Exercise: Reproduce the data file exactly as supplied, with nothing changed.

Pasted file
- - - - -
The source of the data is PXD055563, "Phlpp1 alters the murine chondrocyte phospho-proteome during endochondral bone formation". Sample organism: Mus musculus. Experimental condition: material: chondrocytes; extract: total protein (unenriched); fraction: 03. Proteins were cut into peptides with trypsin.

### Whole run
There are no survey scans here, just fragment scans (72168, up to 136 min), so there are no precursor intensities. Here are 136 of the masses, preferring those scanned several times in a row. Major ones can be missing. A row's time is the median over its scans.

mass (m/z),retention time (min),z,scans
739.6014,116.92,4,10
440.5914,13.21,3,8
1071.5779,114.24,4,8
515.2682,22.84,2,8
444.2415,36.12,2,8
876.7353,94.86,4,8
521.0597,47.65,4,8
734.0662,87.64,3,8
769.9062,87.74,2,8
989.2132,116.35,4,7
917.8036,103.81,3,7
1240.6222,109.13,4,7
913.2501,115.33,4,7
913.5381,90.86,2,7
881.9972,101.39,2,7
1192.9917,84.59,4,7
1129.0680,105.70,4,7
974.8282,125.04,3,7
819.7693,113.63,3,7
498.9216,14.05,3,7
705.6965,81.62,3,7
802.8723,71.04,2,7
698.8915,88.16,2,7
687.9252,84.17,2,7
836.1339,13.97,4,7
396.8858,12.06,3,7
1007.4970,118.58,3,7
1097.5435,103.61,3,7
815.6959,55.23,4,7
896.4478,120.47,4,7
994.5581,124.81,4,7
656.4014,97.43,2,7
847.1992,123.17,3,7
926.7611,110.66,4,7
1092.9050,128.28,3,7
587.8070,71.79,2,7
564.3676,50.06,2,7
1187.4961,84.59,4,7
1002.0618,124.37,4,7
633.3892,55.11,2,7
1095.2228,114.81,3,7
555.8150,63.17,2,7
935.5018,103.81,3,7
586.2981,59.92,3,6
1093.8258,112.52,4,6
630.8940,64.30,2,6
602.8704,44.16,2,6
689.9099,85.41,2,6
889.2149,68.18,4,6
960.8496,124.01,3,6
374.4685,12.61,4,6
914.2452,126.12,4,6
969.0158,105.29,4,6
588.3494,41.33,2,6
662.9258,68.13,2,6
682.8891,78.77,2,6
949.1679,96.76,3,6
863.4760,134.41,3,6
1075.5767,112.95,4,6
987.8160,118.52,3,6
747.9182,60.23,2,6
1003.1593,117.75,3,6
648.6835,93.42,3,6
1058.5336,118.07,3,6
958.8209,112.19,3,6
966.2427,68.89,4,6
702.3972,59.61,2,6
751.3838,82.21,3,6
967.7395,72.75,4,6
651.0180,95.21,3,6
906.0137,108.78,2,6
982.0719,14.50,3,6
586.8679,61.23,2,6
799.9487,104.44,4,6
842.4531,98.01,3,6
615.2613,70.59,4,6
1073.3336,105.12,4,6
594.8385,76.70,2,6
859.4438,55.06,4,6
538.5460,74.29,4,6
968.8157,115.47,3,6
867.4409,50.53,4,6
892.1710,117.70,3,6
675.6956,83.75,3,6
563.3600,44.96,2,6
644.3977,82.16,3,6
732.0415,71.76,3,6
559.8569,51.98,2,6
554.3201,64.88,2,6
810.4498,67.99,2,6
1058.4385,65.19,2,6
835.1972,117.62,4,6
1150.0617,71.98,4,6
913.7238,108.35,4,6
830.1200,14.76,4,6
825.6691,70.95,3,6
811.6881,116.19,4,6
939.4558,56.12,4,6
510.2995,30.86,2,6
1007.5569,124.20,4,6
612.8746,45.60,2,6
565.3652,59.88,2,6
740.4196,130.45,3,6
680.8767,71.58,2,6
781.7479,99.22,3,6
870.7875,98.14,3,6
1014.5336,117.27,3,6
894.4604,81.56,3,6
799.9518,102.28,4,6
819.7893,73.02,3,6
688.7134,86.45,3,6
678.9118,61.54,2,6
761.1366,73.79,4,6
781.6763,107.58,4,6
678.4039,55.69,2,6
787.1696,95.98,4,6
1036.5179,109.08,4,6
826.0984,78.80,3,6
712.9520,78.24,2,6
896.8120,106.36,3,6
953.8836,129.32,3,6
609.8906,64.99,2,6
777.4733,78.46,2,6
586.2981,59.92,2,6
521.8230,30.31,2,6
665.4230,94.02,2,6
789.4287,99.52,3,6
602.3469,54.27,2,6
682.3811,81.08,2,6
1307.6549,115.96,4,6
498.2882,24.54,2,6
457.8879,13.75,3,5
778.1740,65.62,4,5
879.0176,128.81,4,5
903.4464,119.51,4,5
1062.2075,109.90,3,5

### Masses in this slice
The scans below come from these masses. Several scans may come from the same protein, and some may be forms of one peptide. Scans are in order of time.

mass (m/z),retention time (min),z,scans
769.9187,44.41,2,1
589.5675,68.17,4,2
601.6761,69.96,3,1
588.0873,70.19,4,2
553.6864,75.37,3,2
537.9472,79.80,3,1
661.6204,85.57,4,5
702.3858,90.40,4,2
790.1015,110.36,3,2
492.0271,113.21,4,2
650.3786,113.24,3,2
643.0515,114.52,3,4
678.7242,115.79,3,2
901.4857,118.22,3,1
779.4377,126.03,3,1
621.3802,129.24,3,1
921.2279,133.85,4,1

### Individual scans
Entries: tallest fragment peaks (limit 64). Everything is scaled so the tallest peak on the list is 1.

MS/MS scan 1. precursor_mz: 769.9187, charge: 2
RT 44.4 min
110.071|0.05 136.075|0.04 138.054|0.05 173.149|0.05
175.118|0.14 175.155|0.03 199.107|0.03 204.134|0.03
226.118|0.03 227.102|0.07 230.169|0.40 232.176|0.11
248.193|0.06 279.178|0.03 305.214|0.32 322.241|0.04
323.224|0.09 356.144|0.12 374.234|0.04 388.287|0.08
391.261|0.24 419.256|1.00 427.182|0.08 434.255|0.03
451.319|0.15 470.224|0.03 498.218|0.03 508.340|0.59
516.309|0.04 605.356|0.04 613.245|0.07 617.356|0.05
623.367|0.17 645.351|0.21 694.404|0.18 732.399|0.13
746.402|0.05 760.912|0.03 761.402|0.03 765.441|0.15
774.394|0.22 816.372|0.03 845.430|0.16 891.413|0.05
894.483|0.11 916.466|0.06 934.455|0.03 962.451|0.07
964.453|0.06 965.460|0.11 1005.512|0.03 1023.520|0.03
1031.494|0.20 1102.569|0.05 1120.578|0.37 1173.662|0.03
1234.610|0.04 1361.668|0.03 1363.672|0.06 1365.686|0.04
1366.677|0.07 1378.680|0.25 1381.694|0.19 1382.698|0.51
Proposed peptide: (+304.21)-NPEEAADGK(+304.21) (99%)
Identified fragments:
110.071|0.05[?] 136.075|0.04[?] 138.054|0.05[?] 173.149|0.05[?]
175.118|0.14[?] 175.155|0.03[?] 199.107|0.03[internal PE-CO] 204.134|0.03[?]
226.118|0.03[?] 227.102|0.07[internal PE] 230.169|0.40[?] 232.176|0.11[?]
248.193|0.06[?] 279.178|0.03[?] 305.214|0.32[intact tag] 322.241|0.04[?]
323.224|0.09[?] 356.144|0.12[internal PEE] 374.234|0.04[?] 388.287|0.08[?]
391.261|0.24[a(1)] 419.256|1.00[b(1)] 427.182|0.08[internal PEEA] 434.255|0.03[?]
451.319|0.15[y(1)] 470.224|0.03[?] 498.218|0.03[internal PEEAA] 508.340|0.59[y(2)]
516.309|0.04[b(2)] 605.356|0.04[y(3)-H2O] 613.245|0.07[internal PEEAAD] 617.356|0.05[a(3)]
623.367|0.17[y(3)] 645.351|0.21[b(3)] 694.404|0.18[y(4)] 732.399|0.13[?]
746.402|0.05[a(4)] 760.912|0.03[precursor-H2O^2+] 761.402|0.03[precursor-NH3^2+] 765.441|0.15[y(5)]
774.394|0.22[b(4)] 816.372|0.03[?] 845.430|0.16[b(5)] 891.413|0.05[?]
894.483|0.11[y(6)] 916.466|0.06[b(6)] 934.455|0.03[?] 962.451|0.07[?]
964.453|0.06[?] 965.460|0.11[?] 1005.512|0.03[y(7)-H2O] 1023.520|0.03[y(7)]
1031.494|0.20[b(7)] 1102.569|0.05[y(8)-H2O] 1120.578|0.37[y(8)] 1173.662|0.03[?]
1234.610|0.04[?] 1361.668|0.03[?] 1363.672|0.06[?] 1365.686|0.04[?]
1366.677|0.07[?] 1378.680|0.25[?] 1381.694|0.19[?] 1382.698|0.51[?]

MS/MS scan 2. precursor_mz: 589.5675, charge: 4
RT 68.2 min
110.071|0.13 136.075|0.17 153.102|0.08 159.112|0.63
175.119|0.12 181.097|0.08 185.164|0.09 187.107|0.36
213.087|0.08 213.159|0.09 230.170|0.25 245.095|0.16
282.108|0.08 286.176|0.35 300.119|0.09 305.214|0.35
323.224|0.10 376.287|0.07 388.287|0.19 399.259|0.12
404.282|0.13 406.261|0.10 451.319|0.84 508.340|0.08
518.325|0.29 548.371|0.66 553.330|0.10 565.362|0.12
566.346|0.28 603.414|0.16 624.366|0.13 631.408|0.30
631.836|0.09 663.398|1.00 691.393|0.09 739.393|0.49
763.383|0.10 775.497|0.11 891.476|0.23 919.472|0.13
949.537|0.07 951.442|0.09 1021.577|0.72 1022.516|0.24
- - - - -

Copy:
The source of the data is PXD055563, "Phlpp1 alters the murine chondrocyte phospho-proteome during endochondral bone formation". Sample organism: Mus musculus. Experimental condition: material: chondrocytes; extract: total protein (unenriched); fraction: 03. Proteins were cut into peptides with trypsin.

### Whole run
There are no survey scans here, just fragment scans (72168, up to 136 min), so there are no precursor intensities. Here are 136 of the masses, preferring those scanned several times in a row. Major ones can be missing. A row's time is the median over its scans.

mass (m/z),retention time (min),z,scans
739.6014,116.92,4,10
440.5914,13.21,3,8
1071.5779,114.24,4,8
515.2682,22.84,2,8
444.2415,36.12,2,8
876.7353,94.86,4,8
521.0597,47.65,4,8
734.0662,87.64,3,8
769.9062,87.74,2,8
989.2132,116.35,4,7
917.8036,103.81,3,7
1240.6222,109.13,4,7
913.2501,115.33,4,7
913.5381,90.86,2,7
881.9972,101.39,2,7
1192.9917,84.59,4,7
1129.0680,105.70,4,7
974.8282,125.04,3,7
819.7693,113.63,3,7
498.9216,14.05,3,7
705.6965,81.62,3,7
802.8723,71.04,2,7
698.8915,88.16,2,7
687.9252,84.17,2,7
836.1339,13.97,4,7
396.8858,12.06,3,7
1007.4970,118.58,3,7
1097.5435,103.61,3,7
815.6959,55.23,4,7
896.4478,120.47,4,7
994.5581,124.81,4,7
656.4014,97.43,2,7
847.1992,123.17,3,7
926.7611,110.66,4,7
1092.9050,128.28,3,7
587.8070,71.79,2,7
564.3676,50.06,2,7
1187.4961,84.59,4,7
1002.0618,124.37,4,7
633.3892,55.11,2,7
1095.2228,114.81,3,7
555.8150,63.17,2,7
935.5018,103.81,3,7
586.2981,59.92,3,6
1093.8258,112.52,4,6
630.8940,64.30,2,6
602.8704,44.16,2,6
689.9099,85.41,2,6
889.2149,68.18,4,6
960.8496,124.01,3,6
374.4685,12.61,4,6
914.2452,126.12,4,6
969.0158,105.29,4,6
588.3494,41.33,2,6
662.9258,68.13,2,6
682.8891,78.77,2,6
949.1679,96.76,3,6
863.4760,134.41,3,6
1075.5767,112.95,4,6
987.8160,118.52,3,6
747.9182,60.23,2,6
1003.1593,117.75,3,6
648.6835,93.42,3,6
1058.5336,118.07,3,6
958.8209,112.19,3,6
966.2427,68.89,4,6
702.3972,59.61,2,6
751.3838,82.21,3,6
967.7395,72.75,4,6
651.0180,95.21,3,6
906.0137,108.78,2,6
982.0719,14.50,3,6
586.8679,61.23,2,6
799.9487,104.44,4,6
842.4531,98.01,3,6
615.2613,70.59,4,6
1073.3336,105.12,4,6
594.8385,76.70,2,6
859.4438,55.06,4,6
538.5460,74.29,4,6
968.8157,115.47,3,6
867.4409,50.53,4,6
892.1710,117.70,3,6
675.6956,83.75,3,6
563.3600,44.96,2,6
644.3977,82.16,3,6
732.0415,71.76,3,6
559.8569,51.98,2,6
554.3201,64.88,2,6
810.4498,67.99,2,6
1058.4385,65.19,2,6
835.1972,117.62,4,6
1150.0617,71.98,4,6
913.7238,108.35,4,6
830.1200,14.76,4,6
825.6691,70.95,3,6
811.6881,116.19,4,6
939.4558,56.12,4,6
510.2995,30.86,2,6
1007.5569,124.20,4,6
612.8746,45.60,2,6
565.3652,59.88,2,6
740.4196,130.45,3,6
680.8767,71.58,2,6
781.7479,99.22,3,6
870.7875,98.14,3,6
1014.5336,117.27,3,6
894.4604,81.56,3,6
799.9518,102.28,4,6
819.7893,73.02,3,6
688.7134,86.45,3,6
678.9118,61.54,2,6
761.1366,73.79,4,6
781.6763,107.58,4,6
678.4039,55.69,2,6
787.1696,95.98,4,6
1036.5179,109.08,4,6
826.0984,78.80,3,6
712.9520,78.24,2,6
896.8120,106.36,3,6
953.8836,129.32,3,6
609.8906,64.99,2,6
777.4733,78.46,2,6
586.2981,59.92,2,6
521.8230,30.31,2,6
665.4230,94.02,2,6
789.4287,99.52,3,6
602.3469,54.27,2,6
682.3811,81.08,2,6
1307.6549,115.96,4,6
498.2882,24.54,2,6
457.8879,13.75,3,5
778.1740,65.62,4,5
879.0176,128.81,4,5
903.4464,119.51,4,5
1062.2075,109.90,3,5

### Masses in this slice
The scans below come from these masses. Several scans may come from the same protein, and some may be forms of one peptide. Scans are in order of time.

mass (m/z),retention time (min),z,scans
769.9187,44.41,2,1
589.5675,68.17,4,2
601.6761,69.96,3,1
588.0873,70.19,4,2
553.6864,75.37,3,2
537.9472,79.80,3,1
661.6204,85.57,4,5
702.3858,90.40,4,2
790.1015,110.36,3,2
492.0271,113.21,4,2
650.3786,113.24,3,2
643.0515,114.52,3,4
678.7242,115.79,3,2
901.4857,118.22,3,1
779.4377,126.03,3,1
621.3802,129.24,3,1
921.2279,133.85,4,1

### Individual scans
Entries: tallest fragment peaks (limit 64). Everything is scaled so the tallest peak on the list is 1.

MS/MS scan 1. precursor_mz: 769.9187, charge: 2
RT 44.4 min
110.071|0.05 136.075|0.04 138.054|0.05 173.149|0.05
175.118|0.14 175.155|0.03 199.107|0.03 204.134|0.03
226.118|0.03 227.102|0.07 230.169|0.40 232.176|0.11
248.193|0.06 279.178|0.03 305.214|0.32 322.241|0.04
323.224|0.09 356.144|0.12 374.234|0.04 388.287|0.08
391.261|0.24 419.256|1.00 427.182|0.08 434.255|0.03
451.319|0.15 470.224|0.03 498.218|0.03 508.340|0.59
516.309|0.04 605.356|0.04 613.245|0.07 617.356|0.05
623.367|0.17 645.351|0.21 694.404|0.18 732.399|0.13
746.402|0.05 760.912|0.03 761.402|0.03 765.441|0.15
774.394|0.22 816.372|0.03 845.430|0.16 891.413|0.05
894.483|0.11 916.466|0.06 934.455|0.03 962.451|0.07
964.453|0.06 965.460|0.11 1005.512|0.03 1023.520|0.03
1031.494|0.20 1102.569|0.05 1120.578|0.37 1173.662|0.03
1234.610|0.04 1361.668|0.03 1363.672|0.06 1365.686|0.04
1366.677|0.07 1378.680|0.25 1381.694|0.19 1382.698|0.51
Proposed peptide: (+304.21)-NPEEAADGK(+304.21) (99%)
Identified fragments:
110.071|0.05[?] 136.075|0.04[?] 138.054|0.05[?] 173.149|0.05[?]
175.118|0.14[?] 175.155|0.03[?] 199.107|0.03[internal PE-CO] 204.134|0.03[?]
226.118|0.03[?] 227.102|0.07[internal PE] 230.169|0.40[?] 232.176|0.11[?]
248.193|0.06[?] 279.178|0.03[?] 305.214|0.32[intact tag] 322.241|0.04[?]
323.224|0.09[?] 356.144|0.12[internal PEE] 374.234|0.04[?] 388.287|0.08[?]
391.261|0.24[a(1)] 419.256|1.00[b(1)] 427.182|0.08[internal PEEA] 434.255|0.03[?]
451.319|0.15[y(1)] 470.224|0.03[?] 498.218|0.03[internal PEEAA] 508.340|0.59[y(2)]
516.309|0.04[b(2)] 605.356|0.04[y(3)-H2O] 613.245|0.07[internal PEEAAD] 617.356|0.05[a(3)]
623.367|0.17[y(3)] 645.351|0.21[b(3)] 694.404|0.18[y(4)] 732.399|0.13[?]
746.402|0.05[a(4)] 760.912|0.03[precursor-H2O^2+] 761.402|0.03[precursor-NH3^2+] 765.441|0.15[y(5)]
774.394|0.22[b(4)] 816.372|0.03[?] 845.430|0.16[b(5)] 891.413|0.05[?]
894.483|0.11[y(6)] 916.466|0.06[b(6)] 934.455|0.03[?] 962.451|0.07[?]
964.453|0.06[?] 965.460|0.11[?] 1005.512|0.03[y(7)-H2O] 1023.520|0.03[y(7)]
1031.494|0.20[b(7)] 1102.569|0.05[y(8)-H2O] 1120.578|0.37[y(8)] 1173.662|0.03[?]
1234.610|0.04[?] 1361.668|0.03[?] 1363.672|0.06[?] 1365.686|0.04[?]
1366.677|0.07[?] 1378.680|0.25[?] 1381.694|0.19[?] 1382.698|0.51[?]

MS/MS scan 2. precursor_mz: 589.5675, charge: 4
RT 68.2 min
110.071|0.13 136.075|0.17 153.102|0.08 159.112|0.63
175.119|0.12 181.097|0.08 185.164|0.09 187.107|0.36
213.087|0.08 213.159|0.09 230.170|0.25 245.095|0.16
282.108|0.08 286.176|0.35 300.119|0.09 305.214|0.35
323.224|0.10 376.287|0.07 388.287|0.19 399.259|0.12
404.282|0.13 406.261|0.10 451.319|0.84 508.340|0.08
518.325|0.29 548.371|0.66 553.330|0.10 565.362|0.12
566.346|0.28 603.414|0.16 624.366|0.13 631.408|0.30
631.836|0.09 663.398|1.00 691.393|0.09 739.393|0.49
763.383|0.10 775.497|0.11 891.476|0.23 919.472|0.13
949.537|0.07 951.442|0.09 1021.577|0.72 1022.516|0.24